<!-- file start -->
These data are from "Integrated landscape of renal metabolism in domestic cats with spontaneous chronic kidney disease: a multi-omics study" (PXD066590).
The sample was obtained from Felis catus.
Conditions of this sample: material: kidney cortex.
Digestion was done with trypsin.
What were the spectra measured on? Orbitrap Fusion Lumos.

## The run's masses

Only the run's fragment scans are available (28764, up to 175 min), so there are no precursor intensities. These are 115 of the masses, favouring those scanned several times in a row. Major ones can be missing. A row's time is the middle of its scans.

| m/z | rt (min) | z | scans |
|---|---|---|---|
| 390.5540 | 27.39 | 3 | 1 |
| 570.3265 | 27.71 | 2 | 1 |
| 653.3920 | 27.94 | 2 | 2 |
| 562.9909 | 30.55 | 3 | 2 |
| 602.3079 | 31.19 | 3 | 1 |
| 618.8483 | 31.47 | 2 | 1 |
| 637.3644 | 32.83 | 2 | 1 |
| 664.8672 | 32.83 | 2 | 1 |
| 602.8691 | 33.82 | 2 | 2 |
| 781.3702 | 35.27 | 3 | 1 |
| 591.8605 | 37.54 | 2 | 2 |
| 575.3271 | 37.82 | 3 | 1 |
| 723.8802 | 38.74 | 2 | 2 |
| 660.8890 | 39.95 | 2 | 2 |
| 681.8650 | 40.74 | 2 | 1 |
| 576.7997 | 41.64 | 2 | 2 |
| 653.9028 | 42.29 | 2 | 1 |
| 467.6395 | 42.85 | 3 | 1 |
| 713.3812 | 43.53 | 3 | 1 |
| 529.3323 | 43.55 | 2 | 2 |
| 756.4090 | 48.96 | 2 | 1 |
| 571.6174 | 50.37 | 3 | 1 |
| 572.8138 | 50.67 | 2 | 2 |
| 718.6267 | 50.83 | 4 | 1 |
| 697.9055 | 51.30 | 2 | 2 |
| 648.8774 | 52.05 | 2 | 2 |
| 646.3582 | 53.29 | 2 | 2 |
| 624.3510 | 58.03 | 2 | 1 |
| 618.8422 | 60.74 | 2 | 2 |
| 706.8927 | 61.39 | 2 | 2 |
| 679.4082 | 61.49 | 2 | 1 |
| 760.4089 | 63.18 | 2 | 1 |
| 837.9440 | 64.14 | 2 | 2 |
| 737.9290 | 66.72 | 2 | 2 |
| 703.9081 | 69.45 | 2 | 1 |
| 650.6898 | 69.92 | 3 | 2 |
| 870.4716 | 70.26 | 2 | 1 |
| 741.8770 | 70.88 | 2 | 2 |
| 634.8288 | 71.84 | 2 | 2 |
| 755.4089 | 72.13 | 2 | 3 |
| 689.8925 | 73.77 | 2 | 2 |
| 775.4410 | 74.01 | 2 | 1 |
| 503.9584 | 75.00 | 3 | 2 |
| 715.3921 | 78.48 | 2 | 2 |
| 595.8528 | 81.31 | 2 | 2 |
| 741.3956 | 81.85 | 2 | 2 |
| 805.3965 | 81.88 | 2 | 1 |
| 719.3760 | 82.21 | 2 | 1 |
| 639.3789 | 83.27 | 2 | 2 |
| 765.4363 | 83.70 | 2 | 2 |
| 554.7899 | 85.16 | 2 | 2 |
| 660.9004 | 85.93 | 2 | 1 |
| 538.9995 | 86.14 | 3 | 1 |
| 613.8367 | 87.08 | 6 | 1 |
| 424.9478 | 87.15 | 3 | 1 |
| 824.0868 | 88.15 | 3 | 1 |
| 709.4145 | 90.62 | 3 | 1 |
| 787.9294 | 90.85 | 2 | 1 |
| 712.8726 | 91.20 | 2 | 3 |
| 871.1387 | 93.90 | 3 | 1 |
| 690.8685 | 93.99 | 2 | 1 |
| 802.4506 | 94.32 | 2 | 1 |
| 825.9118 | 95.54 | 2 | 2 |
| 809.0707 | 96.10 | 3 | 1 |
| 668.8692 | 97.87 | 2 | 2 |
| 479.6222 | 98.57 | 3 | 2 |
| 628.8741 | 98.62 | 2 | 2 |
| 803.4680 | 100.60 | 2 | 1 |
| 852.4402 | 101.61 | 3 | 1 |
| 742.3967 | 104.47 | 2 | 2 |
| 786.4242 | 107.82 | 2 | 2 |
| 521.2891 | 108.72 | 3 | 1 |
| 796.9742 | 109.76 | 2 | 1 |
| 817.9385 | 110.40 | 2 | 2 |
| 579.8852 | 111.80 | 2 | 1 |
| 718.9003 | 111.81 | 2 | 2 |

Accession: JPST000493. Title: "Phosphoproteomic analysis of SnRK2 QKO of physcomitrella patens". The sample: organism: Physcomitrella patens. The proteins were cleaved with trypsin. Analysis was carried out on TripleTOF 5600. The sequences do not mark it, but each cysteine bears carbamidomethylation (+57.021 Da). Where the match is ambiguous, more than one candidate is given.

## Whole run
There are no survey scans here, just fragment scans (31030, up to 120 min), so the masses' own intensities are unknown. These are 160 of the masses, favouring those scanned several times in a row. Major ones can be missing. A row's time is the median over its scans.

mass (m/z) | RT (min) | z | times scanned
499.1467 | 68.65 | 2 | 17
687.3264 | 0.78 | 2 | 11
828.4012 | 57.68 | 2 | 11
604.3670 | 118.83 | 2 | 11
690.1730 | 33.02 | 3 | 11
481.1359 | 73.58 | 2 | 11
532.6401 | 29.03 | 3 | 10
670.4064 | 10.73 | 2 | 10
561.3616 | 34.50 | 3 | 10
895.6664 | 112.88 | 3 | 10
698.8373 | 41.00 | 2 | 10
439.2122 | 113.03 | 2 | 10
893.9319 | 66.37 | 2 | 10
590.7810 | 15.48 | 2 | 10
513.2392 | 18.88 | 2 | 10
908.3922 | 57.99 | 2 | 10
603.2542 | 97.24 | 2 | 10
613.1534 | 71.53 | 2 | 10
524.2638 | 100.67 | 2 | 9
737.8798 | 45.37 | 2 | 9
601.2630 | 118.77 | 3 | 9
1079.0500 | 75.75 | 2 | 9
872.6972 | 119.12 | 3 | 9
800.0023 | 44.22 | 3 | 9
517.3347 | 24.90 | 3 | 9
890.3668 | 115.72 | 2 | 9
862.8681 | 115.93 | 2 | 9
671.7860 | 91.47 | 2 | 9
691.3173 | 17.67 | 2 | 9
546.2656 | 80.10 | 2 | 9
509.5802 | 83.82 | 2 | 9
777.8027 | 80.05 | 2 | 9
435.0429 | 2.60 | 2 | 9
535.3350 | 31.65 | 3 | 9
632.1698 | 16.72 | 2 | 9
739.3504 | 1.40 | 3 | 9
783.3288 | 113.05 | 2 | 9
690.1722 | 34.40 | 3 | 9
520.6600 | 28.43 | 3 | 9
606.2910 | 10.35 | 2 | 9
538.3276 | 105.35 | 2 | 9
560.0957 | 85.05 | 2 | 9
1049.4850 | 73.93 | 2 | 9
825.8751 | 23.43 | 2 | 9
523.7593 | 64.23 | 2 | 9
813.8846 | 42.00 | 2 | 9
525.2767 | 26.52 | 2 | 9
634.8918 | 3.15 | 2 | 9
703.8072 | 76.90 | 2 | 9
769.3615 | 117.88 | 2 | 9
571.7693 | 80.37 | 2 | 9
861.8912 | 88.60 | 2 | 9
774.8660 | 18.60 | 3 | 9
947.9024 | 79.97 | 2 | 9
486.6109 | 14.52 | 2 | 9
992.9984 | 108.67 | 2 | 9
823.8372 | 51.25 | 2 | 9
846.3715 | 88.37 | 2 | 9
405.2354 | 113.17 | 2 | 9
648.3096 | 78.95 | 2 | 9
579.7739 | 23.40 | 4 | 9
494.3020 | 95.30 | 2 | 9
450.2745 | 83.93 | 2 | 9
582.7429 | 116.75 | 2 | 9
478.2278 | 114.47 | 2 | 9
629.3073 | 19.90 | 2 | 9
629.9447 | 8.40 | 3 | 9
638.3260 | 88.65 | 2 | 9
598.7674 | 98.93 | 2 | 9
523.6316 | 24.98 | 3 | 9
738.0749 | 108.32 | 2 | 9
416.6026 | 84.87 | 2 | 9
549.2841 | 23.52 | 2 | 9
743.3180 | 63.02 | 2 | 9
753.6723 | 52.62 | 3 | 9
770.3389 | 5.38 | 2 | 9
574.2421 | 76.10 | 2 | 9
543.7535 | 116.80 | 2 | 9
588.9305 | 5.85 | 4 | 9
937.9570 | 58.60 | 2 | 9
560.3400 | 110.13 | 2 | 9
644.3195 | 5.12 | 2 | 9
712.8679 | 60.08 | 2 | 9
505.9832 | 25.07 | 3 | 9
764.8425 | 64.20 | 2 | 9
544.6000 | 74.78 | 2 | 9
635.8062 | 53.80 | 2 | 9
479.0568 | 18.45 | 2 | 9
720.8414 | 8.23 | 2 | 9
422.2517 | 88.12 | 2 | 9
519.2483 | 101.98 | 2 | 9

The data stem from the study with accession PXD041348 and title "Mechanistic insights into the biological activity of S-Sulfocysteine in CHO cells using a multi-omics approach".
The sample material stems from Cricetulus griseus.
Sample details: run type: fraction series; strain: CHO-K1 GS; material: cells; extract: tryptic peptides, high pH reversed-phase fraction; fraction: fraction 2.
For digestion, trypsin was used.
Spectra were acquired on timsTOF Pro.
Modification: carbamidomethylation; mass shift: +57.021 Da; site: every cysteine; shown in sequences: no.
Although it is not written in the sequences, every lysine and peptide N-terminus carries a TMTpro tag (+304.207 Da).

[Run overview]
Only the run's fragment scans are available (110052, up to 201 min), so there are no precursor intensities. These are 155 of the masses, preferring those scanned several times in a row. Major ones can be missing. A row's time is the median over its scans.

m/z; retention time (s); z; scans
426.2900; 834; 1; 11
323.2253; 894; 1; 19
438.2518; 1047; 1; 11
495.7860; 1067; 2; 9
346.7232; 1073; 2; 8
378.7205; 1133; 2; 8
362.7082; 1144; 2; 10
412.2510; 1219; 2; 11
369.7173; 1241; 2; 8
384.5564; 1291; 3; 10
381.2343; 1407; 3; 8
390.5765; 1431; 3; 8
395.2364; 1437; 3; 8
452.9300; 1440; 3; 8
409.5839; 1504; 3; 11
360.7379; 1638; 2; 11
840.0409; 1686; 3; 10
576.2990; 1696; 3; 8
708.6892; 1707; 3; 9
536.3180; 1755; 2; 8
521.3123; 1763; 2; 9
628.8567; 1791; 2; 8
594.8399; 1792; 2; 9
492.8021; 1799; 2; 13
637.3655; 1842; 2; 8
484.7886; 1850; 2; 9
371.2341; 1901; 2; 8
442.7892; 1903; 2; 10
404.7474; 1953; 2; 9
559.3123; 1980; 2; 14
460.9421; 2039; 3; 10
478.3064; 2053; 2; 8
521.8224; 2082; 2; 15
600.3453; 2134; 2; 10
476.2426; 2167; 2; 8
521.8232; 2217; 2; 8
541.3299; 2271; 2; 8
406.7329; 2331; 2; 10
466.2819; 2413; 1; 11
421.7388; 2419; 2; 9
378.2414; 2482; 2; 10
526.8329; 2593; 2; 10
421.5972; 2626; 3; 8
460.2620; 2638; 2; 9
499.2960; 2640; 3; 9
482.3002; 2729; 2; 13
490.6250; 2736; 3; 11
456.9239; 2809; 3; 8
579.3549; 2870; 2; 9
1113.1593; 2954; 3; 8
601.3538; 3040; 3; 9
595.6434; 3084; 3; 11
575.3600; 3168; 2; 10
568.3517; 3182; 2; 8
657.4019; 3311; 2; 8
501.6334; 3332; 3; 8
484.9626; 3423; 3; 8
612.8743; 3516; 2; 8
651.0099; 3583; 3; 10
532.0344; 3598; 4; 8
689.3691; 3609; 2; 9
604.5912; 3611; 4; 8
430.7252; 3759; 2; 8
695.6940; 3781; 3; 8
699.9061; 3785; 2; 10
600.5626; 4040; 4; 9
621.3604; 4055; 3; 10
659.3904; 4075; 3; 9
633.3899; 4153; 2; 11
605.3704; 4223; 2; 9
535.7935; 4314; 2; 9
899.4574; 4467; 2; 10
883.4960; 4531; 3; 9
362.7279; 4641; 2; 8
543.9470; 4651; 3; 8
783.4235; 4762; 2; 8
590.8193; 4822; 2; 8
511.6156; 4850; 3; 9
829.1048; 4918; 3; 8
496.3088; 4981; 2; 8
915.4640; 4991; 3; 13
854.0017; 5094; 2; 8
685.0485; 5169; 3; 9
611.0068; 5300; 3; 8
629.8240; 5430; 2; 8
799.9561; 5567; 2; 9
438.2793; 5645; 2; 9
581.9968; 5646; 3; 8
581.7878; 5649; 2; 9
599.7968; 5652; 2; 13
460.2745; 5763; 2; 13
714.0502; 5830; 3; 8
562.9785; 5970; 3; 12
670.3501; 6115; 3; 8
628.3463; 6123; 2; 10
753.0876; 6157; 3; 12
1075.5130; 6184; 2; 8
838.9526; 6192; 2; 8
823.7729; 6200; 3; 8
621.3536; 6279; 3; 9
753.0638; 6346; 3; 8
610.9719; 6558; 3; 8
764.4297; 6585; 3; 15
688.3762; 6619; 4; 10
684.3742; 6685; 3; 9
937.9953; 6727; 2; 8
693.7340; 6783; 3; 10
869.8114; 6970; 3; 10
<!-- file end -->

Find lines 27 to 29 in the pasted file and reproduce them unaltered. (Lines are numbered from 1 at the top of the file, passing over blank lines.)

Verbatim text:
| 467.6395 | 42.85 | 3 | 1 |
| 713.3812 | 43.53 | 3 | 1 |
| 529.3323 | 43.55 | 2 | 2 |